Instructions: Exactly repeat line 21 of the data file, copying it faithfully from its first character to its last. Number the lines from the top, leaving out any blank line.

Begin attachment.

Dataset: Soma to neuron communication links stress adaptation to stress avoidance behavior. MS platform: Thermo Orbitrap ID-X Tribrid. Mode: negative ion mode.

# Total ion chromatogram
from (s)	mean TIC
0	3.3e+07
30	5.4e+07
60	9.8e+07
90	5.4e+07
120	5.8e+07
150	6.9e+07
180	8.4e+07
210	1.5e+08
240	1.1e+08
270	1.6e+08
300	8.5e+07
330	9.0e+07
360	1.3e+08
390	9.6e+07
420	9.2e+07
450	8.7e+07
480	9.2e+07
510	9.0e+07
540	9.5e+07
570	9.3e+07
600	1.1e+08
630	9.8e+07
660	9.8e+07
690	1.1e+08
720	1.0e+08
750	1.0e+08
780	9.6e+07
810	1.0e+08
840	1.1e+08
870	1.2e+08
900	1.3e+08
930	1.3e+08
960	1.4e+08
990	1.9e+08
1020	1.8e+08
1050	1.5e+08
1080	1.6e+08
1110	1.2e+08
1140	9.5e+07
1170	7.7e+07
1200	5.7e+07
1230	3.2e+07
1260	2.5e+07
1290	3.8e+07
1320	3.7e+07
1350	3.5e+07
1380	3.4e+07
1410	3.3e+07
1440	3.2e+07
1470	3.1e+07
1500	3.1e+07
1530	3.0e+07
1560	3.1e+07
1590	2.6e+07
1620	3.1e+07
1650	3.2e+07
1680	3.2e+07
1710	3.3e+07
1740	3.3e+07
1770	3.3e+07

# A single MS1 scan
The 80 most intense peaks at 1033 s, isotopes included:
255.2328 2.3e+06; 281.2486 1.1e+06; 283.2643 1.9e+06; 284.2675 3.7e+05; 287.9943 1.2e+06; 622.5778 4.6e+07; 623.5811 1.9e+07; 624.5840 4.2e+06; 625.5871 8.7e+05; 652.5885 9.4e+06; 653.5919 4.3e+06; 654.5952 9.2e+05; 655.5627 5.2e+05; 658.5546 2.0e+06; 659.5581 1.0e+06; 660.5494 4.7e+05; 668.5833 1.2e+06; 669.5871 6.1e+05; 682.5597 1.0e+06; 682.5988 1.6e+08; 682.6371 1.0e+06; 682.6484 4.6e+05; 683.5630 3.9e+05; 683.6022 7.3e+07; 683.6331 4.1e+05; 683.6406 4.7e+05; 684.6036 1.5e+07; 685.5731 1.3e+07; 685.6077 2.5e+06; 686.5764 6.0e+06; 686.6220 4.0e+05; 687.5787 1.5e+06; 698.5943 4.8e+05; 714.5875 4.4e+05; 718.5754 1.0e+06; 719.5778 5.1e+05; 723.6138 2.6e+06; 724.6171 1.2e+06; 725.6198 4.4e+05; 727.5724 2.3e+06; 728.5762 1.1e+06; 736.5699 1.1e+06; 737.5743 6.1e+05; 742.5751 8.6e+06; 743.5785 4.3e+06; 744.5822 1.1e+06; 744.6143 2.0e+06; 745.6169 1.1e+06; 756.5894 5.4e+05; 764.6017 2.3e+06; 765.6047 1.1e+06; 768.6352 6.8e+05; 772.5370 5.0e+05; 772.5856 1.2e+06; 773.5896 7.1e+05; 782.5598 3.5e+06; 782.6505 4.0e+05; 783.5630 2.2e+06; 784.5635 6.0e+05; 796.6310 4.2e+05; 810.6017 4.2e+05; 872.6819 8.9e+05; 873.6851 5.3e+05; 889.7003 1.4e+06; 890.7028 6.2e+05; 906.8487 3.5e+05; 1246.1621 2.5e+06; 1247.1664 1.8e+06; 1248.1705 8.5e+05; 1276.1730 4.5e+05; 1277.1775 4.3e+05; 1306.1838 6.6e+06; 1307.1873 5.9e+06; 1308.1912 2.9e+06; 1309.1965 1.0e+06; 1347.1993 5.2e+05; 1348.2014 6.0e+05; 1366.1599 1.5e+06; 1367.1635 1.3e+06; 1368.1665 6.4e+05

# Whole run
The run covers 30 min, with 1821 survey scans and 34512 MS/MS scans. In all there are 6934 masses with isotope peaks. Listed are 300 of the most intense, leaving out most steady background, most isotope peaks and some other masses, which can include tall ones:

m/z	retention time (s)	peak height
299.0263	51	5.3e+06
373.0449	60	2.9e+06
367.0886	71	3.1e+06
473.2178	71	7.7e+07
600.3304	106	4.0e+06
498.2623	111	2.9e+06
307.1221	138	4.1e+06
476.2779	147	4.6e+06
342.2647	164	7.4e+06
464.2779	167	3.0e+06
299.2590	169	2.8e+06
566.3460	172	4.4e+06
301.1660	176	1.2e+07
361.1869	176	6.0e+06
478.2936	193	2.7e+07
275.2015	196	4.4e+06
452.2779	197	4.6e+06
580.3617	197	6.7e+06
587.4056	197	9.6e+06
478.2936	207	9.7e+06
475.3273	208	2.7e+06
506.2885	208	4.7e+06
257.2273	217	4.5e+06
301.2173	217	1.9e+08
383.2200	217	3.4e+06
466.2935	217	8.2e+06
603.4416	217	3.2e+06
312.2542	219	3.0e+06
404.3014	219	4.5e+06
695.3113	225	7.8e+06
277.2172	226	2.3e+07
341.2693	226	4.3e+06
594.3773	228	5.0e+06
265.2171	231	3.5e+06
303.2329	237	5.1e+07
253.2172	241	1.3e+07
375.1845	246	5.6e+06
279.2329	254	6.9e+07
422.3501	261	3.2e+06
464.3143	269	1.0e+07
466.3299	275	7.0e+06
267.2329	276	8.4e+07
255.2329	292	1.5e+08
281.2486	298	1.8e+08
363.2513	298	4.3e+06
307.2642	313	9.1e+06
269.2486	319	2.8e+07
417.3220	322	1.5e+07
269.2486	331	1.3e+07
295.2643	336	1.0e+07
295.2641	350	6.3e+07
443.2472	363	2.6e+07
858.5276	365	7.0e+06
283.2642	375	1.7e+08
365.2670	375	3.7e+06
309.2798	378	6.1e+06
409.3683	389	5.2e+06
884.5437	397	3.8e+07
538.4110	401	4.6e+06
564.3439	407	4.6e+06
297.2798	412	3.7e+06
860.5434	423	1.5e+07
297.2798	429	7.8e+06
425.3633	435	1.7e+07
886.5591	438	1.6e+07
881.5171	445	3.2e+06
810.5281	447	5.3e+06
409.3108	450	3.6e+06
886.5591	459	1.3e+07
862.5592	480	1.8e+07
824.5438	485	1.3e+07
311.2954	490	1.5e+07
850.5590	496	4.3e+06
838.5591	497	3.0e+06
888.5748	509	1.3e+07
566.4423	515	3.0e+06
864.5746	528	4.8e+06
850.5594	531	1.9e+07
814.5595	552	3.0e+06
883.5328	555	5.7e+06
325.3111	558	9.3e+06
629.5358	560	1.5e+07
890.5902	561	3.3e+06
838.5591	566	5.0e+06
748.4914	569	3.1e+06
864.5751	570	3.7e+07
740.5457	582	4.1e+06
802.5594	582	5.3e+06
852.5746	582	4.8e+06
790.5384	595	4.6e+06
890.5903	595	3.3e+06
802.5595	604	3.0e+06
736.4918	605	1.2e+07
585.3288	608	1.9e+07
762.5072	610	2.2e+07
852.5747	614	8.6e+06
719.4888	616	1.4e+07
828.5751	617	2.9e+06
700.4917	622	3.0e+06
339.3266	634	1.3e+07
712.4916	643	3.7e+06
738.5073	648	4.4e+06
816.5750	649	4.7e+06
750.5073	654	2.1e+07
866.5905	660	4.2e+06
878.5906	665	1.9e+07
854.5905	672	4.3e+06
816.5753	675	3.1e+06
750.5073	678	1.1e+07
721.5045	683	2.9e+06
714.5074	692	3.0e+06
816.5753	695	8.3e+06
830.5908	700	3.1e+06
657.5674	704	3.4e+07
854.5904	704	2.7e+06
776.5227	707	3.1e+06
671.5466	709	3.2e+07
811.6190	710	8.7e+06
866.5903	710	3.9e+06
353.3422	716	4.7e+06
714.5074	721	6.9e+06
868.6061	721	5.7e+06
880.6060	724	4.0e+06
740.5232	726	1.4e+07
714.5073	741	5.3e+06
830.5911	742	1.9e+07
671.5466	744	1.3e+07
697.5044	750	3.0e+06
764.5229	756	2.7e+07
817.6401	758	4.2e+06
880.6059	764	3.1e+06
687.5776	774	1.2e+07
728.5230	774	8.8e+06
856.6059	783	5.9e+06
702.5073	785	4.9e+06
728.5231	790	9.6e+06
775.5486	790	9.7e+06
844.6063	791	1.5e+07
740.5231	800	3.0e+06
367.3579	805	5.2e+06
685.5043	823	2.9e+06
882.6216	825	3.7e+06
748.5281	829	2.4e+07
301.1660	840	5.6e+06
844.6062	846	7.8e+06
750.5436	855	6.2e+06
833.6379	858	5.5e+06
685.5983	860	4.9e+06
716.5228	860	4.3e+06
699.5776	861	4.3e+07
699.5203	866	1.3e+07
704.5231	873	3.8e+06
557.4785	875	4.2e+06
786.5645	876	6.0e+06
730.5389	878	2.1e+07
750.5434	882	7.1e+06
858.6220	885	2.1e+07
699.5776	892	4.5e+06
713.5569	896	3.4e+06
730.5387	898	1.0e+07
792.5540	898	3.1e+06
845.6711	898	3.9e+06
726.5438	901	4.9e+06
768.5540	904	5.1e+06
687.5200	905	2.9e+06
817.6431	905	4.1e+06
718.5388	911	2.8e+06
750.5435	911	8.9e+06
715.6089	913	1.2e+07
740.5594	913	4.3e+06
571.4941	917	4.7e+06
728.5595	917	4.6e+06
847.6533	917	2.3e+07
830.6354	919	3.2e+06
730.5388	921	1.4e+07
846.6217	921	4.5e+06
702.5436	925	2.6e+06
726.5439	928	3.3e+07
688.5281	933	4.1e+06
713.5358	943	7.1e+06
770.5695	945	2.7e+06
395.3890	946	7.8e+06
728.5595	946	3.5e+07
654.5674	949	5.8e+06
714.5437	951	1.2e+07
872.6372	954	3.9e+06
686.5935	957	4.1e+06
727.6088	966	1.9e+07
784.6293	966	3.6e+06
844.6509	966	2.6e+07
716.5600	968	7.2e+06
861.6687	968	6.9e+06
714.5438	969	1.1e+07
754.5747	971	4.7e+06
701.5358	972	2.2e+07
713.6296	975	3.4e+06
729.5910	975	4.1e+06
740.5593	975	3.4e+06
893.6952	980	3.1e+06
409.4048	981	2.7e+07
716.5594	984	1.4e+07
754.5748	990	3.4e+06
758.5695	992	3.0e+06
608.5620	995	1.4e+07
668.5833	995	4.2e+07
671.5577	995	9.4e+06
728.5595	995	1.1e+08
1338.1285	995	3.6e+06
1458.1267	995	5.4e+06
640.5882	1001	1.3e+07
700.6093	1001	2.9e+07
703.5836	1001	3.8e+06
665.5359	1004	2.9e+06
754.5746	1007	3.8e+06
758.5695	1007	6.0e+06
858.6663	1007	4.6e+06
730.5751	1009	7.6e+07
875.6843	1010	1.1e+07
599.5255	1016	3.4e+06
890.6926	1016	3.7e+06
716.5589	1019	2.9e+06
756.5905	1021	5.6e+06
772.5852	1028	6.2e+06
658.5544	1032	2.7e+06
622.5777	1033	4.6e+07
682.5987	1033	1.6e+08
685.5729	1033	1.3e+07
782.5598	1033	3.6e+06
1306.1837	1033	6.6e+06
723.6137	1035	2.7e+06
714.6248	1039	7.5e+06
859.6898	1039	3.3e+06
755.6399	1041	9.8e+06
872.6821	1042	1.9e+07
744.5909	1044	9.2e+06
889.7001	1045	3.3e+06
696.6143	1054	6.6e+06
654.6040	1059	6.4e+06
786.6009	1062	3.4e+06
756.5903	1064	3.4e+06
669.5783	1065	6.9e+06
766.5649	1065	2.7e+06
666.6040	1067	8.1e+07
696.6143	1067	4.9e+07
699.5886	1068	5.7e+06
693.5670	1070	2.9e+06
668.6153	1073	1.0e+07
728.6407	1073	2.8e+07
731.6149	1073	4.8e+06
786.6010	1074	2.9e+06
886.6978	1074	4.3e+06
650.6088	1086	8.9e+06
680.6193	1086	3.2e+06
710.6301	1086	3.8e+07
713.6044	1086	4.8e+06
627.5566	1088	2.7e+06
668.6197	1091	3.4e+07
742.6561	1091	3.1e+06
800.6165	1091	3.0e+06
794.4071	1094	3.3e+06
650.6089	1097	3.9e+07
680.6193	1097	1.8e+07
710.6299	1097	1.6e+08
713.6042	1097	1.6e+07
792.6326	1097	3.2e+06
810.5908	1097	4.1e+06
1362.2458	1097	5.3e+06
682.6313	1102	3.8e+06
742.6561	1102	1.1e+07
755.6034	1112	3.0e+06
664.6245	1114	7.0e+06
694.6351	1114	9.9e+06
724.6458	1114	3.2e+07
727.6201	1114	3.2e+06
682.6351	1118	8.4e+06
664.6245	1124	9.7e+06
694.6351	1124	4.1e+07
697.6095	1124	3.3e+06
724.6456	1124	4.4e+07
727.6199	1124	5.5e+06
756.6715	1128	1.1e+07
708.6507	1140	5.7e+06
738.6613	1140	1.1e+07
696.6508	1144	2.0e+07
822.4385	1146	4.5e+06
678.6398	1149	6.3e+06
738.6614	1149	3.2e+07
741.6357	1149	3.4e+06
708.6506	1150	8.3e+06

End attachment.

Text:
510	9.0e+07